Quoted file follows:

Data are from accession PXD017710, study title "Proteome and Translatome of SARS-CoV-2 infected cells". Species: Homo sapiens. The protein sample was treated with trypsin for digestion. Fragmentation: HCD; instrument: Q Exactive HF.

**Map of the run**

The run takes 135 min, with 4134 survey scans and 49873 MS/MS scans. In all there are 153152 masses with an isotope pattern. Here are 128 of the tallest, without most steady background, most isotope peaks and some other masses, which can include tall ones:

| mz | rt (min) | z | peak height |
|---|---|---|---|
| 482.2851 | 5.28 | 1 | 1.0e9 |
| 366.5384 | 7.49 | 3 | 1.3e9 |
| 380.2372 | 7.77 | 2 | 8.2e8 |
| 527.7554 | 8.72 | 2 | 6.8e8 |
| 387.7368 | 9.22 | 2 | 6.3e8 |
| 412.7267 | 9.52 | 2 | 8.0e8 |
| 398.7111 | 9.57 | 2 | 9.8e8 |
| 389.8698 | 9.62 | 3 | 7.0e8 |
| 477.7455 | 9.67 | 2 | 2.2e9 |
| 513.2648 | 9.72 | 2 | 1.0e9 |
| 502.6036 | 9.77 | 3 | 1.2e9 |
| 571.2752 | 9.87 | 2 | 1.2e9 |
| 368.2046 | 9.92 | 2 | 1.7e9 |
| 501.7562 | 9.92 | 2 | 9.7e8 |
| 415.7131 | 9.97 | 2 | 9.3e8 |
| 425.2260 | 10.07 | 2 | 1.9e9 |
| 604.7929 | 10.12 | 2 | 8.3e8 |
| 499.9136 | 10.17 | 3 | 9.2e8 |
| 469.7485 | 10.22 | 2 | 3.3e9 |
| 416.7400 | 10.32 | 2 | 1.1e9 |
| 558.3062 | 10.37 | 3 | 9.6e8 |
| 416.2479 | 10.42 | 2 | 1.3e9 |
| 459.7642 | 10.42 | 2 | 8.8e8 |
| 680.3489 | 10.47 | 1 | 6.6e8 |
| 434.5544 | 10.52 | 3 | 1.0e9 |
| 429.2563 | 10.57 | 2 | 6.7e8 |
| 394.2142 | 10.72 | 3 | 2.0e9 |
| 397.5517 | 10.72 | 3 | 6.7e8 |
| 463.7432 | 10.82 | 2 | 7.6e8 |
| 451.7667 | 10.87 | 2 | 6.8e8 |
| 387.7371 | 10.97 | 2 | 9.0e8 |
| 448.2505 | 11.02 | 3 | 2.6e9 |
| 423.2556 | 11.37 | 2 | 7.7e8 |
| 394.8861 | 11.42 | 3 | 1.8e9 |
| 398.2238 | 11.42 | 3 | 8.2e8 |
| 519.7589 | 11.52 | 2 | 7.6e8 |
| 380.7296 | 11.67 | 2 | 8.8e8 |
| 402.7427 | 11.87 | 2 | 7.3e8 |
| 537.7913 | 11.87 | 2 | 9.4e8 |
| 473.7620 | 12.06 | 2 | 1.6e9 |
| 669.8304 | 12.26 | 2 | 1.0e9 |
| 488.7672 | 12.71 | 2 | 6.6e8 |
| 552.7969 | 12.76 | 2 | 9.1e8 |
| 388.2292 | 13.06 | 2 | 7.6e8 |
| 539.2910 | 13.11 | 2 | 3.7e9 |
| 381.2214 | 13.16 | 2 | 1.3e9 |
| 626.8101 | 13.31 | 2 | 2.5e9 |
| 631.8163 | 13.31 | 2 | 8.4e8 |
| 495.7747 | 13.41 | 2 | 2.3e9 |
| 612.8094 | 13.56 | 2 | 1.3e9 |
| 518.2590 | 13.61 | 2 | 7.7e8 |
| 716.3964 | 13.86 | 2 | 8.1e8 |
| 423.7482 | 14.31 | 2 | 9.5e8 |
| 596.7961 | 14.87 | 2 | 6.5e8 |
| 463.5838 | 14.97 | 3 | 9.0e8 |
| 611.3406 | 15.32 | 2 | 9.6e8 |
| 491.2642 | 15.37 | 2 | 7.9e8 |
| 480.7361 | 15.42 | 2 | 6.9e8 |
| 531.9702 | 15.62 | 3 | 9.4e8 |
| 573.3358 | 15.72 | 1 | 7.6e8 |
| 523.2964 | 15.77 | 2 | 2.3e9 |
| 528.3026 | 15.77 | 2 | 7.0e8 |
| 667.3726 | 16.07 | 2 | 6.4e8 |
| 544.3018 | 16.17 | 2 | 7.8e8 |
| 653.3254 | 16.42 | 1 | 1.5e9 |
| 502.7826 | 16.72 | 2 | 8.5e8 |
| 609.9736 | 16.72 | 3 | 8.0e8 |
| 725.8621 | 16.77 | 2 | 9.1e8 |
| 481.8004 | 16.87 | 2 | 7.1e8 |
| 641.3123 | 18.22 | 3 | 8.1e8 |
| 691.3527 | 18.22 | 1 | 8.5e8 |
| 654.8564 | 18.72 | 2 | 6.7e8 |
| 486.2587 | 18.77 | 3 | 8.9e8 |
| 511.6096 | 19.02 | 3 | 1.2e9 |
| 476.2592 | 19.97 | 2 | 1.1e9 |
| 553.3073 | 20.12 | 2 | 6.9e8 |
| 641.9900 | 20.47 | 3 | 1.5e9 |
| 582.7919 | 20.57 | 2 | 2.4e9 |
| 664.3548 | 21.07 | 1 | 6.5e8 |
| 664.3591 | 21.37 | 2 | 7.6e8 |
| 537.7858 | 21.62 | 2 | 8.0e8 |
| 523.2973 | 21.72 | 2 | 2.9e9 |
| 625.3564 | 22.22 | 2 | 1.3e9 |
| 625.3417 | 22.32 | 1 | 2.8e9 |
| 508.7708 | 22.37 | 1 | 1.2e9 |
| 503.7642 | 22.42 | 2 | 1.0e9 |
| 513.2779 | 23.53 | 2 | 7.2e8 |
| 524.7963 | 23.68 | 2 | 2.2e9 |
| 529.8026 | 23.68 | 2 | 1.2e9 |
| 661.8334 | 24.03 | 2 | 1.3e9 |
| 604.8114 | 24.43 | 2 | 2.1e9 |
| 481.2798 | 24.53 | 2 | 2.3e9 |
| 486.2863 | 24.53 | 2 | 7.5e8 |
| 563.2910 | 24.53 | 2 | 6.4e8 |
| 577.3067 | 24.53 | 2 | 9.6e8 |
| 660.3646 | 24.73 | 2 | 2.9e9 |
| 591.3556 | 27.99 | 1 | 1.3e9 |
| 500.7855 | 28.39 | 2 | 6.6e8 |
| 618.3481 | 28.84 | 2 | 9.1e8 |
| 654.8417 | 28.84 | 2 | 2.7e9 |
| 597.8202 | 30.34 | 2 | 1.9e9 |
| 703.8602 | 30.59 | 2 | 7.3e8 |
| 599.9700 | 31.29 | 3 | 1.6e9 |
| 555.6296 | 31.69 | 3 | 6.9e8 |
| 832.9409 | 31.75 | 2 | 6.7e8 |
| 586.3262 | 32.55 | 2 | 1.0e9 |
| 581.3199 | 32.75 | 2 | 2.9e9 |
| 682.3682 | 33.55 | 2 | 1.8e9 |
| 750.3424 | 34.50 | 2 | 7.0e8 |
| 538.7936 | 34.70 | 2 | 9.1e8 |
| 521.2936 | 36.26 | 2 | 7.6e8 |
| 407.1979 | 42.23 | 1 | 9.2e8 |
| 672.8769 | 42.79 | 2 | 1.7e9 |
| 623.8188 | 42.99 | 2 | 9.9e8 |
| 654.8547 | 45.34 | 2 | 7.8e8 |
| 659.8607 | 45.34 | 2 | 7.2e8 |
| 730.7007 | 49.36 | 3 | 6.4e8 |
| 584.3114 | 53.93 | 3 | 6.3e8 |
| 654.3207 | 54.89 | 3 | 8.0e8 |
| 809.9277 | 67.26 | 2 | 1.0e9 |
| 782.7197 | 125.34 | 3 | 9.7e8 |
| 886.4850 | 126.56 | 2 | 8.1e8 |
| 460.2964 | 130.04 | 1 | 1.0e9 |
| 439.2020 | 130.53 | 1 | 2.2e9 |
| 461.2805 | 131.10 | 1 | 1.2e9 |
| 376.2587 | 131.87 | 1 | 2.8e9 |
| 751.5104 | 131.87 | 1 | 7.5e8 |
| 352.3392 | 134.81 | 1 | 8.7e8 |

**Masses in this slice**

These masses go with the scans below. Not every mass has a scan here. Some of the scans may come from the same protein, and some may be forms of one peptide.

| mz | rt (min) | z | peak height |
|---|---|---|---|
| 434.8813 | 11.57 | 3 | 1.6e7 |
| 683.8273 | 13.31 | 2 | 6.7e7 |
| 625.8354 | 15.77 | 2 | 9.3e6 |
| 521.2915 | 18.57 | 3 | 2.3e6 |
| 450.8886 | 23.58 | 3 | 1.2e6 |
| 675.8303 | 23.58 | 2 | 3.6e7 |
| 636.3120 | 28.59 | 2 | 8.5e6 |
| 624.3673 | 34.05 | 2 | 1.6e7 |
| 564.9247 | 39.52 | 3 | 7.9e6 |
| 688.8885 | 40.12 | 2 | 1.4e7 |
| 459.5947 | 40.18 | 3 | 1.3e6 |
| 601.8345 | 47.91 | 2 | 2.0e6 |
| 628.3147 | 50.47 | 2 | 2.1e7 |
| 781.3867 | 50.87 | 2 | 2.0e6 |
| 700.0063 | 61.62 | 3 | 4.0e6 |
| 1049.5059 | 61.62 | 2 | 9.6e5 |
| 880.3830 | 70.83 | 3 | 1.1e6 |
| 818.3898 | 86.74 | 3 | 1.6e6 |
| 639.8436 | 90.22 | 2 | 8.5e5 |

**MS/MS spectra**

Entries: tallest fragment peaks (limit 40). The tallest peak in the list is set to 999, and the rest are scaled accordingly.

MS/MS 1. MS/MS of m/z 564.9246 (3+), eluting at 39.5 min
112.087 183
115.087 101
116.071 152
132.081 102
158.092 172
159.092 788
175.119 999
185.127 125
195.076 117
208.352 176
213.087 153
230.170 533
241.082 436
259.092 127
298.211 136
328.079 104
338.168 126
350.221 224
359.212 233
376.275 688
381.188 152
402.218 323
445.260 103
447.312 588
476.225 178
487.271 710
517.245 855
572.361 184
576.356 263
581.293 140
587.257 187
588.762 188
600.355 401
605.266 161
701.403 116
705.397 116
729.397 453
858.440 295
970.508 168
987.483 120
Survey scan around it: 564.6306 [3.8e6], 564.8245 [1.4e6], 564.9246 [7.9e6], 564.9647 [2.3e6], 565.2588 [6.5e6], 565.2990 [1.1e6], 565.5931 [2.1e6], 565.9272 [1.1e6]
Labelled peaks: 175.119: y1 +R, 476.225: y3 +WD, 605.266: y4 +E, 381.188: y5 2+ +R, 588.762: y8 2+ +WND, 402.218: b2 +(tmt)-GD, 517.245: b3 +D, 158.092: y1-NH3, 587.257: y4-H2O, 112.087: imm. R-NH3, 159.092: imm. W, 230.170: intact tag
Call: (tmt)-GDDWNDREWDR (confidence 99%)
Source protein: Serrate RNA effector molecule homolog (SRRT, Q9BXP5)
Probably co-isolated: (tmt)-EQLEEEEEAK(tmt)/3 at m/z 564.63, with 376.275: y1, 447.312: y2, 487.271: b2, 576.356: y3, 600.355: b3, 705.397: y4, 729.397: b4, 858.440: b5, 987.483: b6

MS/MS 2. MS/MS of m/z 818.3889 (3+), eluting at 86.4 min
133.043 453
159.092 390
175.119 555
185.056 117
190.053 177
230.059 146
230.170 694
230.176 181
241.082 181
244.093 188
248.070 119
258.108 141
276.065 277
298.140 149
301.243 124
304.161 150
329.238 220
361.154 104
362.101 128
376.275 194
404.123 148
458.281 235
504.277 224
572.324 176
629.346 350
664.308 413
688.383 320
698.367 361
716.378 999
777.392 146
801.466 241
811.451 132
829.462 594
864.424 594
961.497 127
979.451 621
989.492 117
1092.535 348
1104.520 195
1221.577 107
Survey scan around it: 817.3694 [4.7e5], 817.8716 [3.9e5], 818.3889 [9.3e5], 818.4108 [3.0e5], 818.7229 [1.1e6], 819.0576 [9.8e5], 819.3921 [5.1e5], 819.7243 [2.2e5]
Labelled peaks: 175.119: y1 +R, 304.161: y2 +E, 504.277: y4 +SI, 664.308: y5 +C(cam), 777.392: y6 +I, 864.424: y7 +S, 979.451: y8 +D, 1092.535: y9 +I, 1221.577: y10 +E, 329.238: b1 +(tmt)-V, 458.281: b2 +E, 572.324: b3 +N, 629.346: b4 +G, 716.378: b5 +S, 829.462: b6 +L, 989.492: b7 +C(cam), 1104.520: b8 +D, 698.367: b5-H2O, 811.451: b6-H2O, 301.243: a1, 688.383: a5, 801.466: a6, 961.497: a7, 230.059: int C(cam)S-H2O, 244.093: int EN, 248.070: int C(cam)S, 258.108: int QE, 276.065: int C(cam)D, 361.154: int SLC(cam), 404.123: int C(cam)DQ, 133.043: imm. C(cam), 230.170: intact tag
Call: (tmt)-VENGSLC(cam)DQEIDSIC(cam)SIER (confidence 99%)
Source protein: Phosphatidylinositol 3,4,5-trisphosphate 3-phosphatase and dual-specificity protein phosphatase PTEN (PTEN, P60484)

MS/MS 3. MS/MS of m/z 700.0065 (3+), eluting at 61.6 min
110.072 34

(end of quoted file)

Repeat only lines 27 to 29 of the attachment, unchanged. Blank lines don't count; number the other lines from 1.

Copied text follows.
| 416.2479 | 10.42 | 2 | 1.3e9 |
| 459.7642 | 10.42 | 2 | 8.8e8 |
| 680.3489 | 10.47 | 1 | 6.6e8 |